This is a photo of a small piece of native copper from Michigan. The bare copper here is exposed, giving it a “new” reddish-orange appearance. This is probably the result of an aggressive cleaning, as typically these pieces have a patina that is green, brown, red, or another color. If you look closely at the copper you can see dark red, glossy, string-like structures. These are likely cuprite, which is an oxide of copper (1). The clear crystals (at the edges of the copper at two and nine o’clock) may be calcite, the green crystals (on the right edge of the copper) epidote, and the matrix (the gray-green “host” stone the copper is on) is basalt (1).
Approximate Photo Location (Side 2)
Magnification: ~5.2X (crop)
Field of view: ~3/16” x 1/4“ (4.6mm x 6.9mm)
Images in focus stack: 50
Photo from a different section of the specimen.
Copper is one of a relatively small number of metals that can be found (in larger quantities) in nature in native form (2, 3). Others include gold, silver, and platinum (2, 3). It is a versatile material that has many applications due to its high electrical conductivity (second only to silver), thermal conductivity, ductility (i.e., ability to be stretched), malleability (i.e., ability to be shaped or compressed), and corrosion resistance (2, 4, 5, 6). It is also easily alloyed with different metals and can be used to create brasses, bronzes, cupronickels, gunmetals (a type of bronze), and other materials (2, 5)(i). Like aluminum and other metals, copper can in theory be continually recycled without losing any of its properties (2, 7). Copper is also an essential nutrient for humans and one of eight essential micro-nutrients for plants (8, 9). High levels of copper can, however, be toxic to both (8, 9). Copper is known to have anti-microbial properties (10, 19). Here are a few miscellaneous copper facts:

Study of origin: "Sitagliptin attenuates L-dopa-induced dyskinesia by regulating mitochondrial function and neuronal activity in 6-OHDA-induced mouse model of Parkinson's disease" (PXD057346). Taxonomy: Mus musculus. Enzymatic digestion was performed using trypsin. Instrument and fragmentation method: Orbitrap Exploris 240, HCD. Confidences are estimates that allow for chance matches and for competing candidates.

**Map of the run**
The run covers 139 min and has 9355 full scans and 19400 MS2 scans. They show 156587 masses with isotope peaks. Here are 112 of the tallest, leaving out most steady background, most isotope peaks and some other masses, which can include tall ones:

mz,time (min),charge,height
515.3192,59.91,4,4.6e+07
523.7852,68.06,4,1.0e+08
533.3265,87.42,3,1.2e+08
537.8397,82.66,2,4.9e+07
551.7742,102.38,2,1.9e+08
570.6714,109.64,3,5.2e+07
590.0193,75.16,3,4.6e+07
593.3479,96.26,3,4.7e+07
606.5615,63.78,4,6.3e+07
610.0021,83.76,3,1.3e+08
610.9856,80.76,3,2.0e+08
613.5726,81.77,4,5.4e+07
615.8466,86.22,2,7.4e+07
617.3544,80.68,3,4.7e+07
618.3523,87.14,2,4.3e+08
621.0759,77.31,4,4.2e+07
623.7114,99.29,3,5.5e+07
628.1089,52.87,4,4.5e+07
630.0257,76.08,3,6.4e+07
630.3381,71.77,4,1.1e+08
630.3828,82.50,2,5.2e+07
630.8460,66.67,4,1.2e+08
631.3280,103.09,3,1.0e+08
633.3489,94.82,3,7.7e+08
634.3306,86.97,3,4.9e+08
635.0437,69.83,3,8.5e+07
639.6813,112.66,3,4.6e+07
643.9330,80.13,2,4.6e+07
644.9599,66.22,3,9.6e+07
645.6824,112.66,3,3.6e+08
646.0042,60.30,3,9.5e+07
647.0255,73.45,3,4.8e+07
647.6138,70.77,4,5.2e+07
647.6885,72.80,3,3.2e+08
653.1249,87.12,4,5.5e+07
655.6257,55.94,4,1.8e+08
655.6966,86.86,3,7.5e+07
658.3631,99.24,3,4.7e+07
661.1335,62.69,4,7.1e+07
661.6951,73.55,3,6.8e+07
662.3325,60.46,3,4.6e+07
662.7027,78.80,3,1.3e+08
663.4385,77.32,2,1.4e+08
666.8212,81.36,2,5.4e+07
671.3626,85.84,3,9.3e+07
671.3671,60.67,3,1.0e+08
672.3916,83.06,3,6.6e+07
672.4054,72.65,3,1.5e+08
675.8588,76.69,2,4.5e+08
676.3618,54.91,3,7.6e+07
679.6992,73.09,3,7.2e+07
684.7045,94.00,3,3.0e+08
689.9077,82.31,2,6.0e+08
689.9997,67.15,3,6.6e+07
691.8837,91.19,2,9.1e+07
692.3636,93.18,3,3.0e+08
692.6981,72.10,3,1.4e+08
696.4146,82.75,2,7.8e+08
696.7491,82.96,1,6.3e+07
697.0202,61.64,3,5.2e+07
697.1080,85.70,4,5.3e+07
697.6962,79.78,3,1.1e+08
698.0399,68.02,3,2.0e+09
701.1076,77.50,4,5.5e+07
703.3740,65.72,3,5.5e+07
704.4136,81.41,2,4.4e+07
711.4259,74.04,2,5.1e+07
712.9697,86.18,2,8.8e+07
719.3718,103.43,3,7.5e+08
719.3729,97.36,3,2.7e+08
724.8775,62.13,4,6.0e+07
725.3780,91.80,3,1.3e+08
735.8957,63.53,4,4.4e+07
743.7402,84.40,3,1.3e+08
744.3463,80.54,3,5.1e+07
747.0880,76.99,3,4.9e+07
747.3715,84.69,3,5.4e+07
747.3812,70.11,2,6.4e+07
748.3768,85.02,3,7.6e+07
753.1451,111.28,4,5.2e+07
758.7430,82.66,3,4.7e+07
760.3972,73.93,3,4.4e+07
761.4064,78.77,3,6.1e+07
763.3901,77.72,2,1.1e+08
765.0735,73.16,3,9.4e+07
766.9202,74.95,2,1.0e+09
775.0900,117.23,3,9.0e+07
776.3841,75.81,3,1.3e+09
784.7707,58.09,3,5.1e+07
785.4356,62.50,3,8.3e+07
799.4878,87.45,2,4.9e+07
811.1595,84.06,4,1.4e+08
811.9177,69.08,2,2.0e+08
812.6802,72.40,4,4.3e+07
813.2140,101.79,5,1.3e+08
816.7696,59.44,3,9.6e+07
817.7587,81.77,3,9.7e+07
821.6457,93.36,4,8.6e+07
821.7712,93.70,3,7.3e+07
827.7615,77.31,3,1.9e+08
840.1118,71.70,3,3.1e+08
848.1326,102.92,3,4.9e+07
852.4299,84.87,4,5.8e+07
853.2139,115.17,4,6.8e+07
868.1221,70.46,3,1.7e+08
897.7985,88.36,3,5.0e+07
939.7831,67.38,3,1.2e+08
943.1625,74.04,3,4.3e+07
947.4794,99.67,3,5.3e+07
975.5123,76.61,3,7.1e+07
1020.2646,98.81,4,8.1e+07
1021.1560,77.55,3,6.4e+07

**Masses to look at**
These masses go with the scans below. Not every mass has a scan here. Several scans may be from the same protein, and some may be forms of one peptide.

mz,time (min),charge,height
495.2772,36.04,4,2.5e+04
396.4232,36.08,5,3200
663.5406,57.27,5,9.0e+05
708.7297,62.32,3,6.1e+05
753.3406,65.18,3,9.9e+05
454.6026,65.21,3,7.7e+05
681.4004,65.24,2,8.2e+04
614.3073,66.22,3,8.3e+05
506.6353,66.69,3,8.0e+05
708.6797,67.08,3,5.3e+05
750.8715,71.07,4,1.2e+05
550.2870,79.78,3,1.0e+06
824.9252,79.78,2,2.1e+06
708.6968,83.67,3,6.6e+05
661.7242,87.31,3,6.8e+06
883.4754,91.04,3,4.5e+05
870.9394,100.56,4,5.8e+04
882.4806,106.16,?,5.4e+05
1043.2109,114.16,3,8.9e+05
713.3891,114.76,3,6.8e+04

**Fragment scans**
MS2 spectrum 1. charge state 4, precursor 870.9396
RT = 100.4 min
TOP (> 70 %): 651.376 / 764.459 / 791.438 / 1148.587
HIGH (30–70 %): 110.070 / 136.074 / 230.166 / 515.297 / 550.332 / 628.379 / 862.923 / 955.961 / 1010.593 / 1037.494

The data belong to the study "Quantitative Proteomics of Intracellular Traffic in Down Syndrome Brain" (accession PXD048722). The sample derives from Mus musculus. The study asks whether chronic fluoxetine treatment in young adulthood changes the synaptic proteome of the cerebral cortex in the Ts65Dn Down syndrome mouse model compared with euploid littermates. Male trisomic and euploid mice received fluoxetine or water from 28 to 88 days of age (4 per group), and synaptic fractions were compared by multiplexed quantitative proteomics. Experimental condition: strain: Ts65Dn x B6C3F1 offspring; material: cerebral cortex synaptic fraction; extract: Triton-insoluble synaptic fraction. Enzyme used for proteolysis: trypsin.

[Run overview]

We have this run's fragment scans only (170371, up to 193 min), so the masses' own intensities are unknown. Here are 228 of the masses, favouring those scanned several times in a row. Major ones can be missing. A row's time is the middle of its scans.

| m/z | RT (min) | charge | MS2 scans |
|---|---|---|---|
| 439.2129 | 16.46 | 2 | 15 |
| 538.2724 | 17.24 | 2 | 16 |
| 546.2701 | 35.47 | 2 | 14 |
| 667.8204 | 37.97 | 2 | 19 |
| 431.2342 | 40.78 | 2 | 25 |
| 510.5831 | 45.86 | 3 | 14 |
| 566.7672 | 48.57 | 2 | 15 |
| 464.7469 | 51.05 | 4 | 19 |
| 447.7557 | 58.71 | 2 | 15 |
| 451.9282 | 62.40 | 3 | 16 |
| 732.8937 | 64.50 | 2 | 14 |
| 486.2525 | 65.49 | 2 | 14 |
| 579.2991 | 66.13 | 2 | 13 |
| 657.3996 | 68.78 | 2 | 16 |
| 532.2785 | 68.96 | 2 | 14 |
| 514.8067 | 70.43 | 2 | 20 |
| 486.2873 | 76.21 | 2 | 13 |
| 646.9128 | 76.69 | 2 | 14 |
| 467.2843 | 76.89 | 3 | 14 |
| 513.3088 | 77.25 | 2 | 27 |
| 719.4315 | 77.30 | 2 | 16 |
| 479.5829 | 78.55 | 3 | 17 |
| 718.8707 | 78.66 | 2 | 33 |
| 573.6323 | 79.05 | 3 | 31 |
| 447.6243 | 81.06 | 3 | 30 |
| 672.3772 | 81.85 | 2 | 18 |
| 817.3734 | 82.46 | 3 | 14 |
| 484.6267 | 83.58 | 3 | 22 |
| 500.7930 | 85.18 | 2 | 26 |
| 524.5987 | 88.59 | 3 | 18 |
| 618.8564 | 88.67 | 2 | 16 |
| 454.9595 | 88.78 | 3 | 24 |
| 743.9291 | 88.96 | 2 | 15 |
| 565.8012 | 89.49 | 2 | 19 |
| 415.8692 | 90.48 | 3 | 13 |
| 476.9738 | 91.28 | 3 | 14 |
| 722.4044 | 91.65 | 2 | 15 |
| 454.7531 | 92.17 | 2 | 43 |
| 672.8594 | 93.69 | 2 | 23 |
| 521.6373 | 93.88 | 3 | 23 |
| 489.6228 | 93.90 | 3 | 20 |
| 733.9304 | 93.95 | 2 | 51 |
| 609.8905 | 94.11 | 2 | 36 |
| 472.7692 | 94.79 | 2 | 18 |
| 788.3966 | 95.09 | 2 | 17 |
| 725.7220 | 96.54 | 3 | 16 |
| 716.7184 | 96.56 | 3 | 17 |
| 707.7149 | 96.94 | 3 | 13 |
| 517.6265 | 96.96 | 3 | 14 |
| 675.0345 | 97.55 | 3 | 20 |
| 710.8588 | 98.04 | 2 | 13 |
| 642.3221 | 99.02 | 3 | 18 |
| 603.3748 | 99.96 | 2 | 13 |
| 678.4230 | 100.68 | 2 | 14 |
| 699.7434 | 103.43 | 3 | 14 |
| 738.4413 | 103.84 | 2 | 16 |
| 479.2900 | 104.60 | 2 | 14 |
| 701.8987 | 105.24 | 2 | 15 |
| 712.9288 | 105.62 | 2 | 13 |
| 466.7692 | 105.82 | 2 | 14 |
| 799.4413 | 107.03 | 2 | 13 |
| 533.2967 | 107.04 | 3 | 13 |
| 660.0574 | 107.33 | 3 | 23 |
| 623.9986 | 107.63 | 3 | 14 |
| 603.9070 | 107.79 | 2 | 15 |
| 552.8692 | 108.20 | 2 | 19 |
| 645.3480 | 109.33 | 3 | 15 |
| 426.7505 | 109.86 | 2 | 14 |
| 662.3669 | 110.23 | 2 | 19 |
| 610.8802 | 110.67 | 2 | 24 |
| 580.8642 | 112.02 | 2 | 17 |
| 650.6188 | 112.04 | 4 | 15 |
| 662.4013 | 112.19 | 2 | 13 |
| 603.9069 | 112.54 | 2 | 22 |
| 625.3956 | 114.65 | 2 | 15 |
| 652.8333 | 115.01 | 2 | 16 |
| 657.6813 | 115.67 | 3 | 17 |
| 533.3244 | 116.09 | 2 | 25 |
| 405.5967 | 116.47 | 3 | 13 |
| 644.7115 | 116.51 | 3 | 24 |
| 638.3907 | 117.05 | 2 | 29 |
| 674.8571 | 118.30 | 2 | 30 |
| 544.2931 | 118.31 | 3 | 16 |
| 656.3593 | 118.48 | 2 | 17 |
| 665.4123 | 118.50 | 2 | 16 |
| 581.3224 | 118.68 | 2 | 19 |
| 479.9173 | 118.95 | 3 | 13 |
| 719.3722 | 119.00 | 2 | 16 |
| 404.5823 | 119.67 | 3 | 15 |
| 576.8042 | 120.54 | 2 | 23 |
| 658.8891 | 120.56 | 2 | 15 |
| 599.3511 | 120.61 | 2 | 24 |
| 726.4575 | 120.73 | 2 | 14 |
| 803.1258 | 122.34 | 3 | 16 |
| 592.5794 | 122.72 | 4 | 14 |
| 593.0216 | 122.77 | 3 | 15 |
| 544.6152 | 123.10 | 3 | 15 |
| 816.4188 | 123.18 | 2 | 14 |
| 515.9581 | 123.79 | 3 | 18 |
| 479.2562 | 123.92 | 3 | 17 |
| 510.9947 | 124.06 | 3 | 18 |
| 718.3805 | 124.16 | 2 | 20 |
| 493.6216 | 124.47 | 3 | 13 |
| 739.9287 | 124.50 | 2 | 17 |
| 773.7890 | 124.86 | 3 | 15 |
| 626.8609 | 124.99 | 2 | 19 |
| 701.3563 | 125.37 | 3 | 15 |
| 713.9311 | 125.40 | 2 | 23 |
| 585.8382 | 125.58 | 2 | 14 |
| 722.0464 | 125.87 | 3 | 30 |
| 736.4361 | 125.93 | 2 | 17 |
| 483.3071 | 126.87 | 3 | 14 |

- The copper on the Statue of Liberty weighs 31 tons (62,000 lbs)(11, 12). The statue was a brownish color when installed in 1886 and turned green by 1920 (13, 14).
- An average small car contains 44 pounds of copper, and the average length of copper wiring in a car is nearly a mile (2). The average single-family home contains over 400 pounds of copper (15).
- The US nickel, dime, quarter, half dollar, and dollar all contain a higher percentage of copper than the cent (16). (Since 1982, the composition of a US cent has been 97.5% zinc and 2.5% copper)(17).
- The American Society for Testing and Materials lists over 500 different copper alloys (15).
- It is estimated that the global percentage of copper that is recycled from discarded products is over 50%, and the amount of recycled copper in use is between 10% and 25% (7).
- The average human adult has 50 to 120 mg of copper in their body, two-thirds of which is located in the skeleton and muscle (8). While uncommon, copper deficiency can cause anemia, connective tissue disorders, changes in lipid levels, osteoporosis, increased risk of infection, and other problems (8). Copper can be consumed through seeds, nuts, whole grain products, shellfish, chocolate, and other foods (8).
- Six copper alloy groups have been registered with the US Environmental Protection Agency as antimicrobial (18). This allows manufacturers to make public health claims, including: “Laboratory testing has shown that when cleaned regularly this surface kills greater than 99.9% of bacteria* within two hours” (19). These materials are marketed under the “Cu+” brand (20). Copper alloy door and sink handles, bed rails, toilet seats, and other items have been installed in medical facilities to decrease the spread of infection (10).
- Octopuses, squid, spiders, and some other animals have a copper-based protein in their blood called hemocyanin that transports oxygen and gives their blood a bluish color (21, 22). (In our case, an iron-based protein hemoglobin binds to (carries) oxygen and gives our blood a reddish color)(22).